The sudden drop occurred as agitated investors watched the social unrest that unfolded in Greece, where furious protesters descended upon the capital after the approval of crucial austerity measures; and European debt contagion fears continued to spread. Cramer said that retail stock investors should be wary about playing the stock market in these conditions. "I do believe this is not the right time," he said. Still, he seemed to remain confident about consumer staple stock Procter & Gamble ( PG). P&G was one of the biggest, sudden decliners, falling 4%, then suddenly plummeting 20% -- an inconceivable price drop for a stock as stable as P&G. The stock with 30 minutes left in the trading day, was back at $60.58, down 2.5%. Cramer declared that there's no fundamental reason behind the rapid descent in this consumer staple behemoth, and attributes the decline to a software glitch, program trading run amok. It has, Cramer reminded, happened before -- most notably as a precursor to the crash of 1987, for example. In this market, where retail investors could be feeling fragile, Cramer suggests looking at stocks not on a price basis, but on yield basis. "Again, use limit orders," he said. As P&G was making its rapid descent, Cramer said to just go buy P&G. The company had a decent quarter, he commented. "You put in a 49 bid for 200 shares of Procter," he suggested, when the stock was showing, for example, a reported drop to $39.37 on the NASDAQ. -- Reported by Andrea Tse in New York Follow TheStreet.com on Twitter and become a fan on Facebook.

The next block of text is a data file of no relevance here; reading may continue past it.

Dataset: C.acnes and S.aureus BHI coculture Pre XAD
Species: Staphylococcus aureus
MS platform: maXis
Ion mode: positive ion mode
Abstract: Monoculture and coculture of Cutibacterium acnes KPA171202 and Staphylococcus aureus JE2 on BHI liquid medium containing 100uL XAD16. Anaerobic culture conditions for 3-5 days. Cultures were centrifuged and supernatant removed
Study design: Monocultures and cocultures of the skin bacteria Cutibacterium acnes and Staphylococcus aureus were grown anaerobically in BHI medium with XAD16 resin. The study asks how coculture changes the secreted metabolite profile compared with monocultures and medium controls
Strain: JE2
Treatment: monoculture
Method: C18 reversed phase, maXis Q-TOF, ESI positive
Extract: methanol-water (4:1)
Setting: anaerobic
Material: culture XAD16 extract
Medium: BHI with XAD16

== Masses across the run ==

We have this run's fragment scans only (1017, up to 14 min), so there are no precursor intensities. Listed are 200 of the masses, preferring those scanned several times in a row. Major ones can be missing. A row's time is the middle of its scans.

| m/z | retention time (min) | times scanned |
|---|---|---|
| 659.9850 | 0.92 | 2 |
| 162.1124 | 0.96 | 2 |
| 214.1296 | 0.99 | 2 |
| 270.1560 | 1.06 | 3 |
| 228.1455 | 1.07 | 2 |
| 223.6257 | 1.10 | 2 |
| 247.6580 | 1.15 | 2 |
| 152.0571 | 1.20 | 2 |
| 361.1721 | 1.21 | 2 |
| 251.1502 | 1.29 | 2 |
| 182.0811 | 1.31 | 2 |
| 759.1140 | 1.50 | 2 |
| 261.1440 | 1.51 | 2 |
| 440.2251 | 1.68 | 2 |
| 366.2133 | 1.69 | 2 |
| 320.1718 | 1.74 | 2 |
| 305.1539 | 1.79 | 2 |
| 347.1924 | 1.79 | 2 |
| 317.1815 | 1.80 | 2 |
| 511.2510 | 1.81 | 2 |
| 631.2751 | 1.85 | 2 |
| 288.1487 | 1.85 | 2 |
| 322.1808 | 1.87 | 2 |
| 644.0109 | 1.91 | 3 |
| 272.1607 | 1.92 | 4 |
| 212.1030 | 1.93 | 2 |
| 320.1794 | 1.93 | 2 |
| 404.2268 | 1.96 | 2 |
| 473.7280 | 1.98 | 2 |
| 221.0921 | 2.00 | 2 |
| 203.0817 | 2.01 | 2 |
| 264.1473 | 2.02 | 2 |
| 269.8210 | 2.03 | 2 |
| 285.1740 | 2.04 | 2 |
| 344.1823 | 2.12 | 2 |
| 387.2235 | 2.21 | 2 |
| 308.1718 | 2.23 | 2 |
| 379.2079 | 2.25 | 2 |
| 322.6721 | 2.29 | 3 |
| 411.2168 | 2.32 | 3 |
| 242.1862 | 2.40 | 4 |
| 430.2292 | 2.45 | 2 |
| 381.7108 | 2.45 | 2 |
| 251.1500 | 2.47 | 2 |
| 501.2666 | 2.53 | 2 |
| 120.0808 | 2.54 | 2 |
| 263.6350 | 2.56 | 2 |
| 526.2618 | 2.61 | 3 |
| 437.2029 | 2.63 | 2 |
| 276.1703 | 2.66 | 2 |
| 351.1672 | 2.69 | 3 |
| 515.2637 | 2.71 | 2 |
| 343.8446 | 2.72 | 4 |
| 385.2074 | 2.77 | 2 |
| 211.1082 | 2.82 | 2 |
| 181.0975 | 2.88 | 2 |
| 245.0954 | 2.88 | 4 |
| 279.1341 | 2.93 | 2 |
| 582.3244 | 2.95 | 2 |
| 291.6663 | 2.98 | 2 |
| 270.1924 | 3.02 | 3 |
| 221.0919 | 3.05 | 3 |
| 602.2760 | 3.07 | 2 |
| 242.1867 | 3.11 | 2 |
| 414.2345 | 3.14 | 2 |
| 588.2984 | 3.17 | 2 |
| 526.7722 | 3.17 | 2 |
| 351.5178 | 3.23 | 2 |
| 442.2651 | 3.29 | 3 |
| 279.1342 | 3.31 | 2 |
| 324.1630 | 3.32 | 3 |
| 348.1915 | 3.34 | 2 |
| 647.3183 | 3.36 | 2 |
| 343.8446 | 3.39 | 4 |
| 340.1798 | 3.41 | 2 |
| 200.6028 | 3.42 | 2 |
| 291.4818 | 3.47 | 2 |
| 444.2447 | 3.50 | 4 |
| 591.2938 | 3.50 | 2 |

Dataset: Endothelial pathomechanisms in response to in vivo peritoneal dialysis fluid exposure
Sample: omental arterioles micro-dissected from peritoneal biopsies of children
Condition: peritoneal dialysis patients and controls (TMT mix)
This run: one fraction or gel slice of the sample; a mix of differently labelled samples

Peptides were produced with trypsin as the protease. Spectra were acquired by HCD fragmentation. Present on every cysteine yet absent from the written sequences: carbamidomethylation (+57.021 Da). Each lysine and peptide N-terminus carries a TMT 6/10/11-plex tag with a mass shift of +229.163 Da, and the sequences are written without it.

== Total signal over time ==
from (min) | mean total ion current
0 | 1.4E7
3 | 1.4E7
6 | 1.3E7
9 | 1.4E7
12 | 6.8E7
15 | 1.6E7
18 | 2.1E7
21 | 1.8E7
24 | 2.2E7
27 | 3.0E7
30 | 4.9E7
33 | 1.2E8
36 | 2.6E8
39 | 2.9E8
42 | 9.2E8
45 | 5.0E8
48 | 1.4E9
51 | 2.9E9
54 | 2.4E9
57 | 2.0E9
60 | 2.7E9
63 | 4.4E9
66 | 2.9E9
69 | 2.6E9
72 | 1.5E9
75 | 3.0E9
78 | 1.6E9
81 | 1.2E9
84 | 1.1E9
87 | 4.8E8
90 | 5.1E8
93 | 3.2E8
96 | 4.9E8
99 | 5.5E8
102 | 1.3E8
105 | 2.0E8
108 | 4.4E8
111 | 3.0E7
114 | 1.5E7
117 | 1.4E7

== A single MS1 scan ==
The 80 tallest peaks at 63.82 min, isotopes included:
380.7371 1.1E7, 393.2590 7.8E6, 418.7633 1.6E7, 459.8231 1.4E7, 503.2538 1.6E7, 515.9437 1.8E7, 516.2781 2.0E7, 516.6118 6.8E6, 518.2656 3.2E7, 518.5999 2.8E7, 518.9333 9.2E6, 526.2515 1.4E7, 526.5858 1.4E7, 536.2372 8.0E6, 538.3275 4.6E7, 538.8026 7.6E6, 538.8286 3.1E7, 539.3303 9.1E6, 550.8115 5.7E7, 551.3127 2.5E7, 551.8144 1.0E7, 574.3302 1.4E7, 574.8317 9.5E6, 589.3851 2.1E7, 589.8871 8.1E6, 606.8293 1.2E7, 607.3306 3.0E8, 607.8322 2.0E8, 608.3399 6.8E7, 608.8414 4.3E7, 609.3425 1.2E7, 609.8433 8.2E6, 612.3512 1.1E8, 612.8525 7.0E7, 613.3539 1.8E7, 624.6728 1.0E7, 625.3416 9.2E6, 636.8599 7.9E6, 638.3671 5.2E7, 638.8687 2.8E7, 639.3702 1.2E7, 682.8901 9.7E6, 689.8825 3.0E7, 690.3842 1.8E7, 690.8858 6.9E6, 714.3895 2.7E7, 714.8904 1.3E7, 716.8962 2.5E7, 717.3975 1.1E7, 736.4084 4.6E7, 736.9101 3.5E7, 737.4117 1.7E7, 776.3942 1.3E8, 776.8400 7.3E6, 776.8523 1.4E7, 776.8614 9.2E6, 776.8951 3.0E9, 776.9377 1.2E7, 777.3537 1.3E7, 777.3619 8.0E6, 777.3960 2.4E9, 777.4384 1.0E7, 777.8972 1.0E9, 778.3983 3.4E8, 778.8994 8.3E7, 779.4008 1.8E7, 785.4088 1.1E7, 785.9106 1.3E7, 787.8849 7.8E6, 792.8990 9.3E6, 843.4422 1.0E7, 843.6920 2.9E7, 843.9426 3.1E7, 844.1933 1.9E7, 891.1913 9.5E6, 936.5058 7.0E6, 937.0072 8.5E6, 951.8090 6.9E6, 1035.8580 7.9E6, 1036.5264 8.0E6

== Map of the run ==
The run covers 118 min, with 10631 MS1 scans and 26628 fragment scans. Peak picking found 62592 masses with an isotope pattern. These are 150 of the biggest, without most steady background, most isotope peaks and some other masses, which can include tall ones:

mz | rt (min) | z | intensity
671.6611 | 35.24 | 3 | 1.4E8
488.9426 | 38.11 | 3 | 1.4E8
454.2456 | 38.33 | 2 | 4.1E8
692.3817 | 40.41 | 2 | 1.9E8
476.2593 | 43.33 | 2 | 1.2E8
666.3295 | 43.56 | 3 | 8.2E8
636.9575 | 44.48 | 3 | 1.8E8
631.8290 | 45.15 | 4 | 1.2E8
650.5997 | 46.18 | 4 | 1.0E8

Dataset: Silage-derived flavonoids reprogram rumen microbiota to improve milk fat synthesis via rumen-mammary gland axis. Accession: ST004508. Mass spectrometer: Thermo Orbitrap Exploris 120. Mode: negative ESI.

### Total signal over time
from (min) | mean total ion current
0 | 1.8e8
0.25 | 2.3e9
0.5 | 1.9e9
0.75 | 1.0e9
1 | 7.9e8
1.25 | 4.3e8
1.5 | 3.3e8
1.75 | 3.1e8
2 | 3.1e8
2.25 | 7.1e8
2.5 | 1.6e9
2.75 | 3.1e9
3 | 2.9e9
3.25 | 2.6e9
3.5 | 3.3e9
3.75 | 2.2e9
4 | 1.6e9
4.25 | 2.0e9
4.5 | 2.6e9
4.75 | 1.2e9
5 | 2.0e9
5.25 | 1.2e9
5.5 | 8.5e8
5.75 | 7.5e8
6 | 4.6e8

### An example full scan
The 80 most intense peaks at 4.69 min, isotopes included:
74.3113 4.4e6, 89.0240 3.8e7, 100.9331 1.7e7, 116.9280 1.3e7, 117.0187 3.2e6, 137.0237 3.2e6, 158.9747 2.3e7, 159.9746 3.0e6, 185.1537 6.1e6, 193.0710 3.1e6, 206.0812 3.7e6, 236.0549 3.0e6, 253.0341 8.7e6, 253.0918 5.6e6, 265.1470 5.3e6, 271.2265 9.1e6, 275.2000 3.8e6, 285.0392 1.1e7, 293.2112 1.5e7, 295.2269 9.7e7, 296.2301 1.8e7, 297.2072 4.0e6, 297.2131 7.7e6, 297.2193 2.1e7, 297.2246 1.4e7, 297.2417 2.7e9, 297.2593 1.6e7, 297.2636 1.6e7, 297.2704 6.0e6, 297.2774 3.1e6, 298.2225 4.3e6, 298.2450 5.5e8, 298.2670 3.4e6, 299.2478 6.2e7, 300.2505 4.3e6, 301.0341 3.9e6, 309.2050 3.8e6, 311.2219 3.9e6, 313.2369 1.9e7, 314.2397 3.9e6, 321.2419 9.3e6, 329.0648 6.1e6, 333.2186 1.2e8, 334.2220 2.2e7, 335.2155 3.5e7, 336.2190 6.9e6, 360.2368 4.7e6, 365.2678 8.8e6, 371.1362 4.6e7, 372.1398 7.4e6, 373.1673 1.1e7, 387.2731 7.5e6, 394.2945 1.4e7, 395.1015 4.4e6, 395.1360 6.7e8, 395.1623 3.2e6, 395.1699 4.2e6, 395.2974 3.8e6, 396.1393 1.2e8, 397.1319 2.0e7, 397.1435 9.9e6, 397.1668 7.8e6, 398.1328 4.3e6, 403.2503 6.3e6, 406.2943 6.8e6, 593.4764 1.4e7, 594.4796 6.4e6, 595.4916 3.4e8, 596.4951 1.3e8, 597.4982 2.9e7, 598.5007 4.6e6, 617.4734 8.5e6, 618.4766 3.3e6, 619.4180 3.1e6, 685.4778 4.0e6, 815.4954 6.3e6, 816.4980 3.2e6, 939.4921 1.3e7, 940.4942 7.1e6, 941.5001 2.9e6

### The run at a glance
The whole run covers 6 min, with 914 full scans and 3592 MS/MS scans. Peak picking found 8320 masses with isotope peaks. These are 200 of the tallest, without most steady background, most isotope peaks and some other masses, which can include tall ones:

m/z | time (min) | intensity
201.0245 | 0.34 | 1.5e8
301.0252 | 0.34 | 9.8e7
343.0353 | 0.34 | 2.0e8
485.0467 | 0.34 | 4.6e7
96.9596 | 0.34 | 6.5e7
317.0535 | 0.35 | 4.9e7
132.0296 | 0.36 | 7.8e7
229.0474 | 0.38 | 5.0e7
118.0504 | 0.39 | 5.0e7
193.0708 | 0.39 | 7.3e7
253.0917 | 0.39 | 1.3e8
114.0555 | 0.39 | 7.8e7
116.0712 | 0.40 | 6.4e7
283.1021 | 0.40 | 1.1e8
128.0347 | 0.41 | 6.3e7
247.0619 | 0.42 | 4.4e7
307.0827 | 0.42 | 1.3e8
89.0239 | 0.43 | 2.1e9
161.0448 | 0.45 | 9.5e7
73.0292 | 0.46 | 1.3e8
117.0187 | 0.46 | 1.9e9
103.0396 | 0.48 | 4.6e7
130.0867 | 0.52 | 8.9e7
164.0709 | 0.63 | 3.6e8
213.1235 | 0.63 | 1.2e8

NEW YORK ( TheStreet) -- In lieu of his usual daily appearance on Stop Trading! early afternoon, Jim Cramer appeared as a guest on Street Signs when the Dow fell more than 900 points, then pared back some of those losses.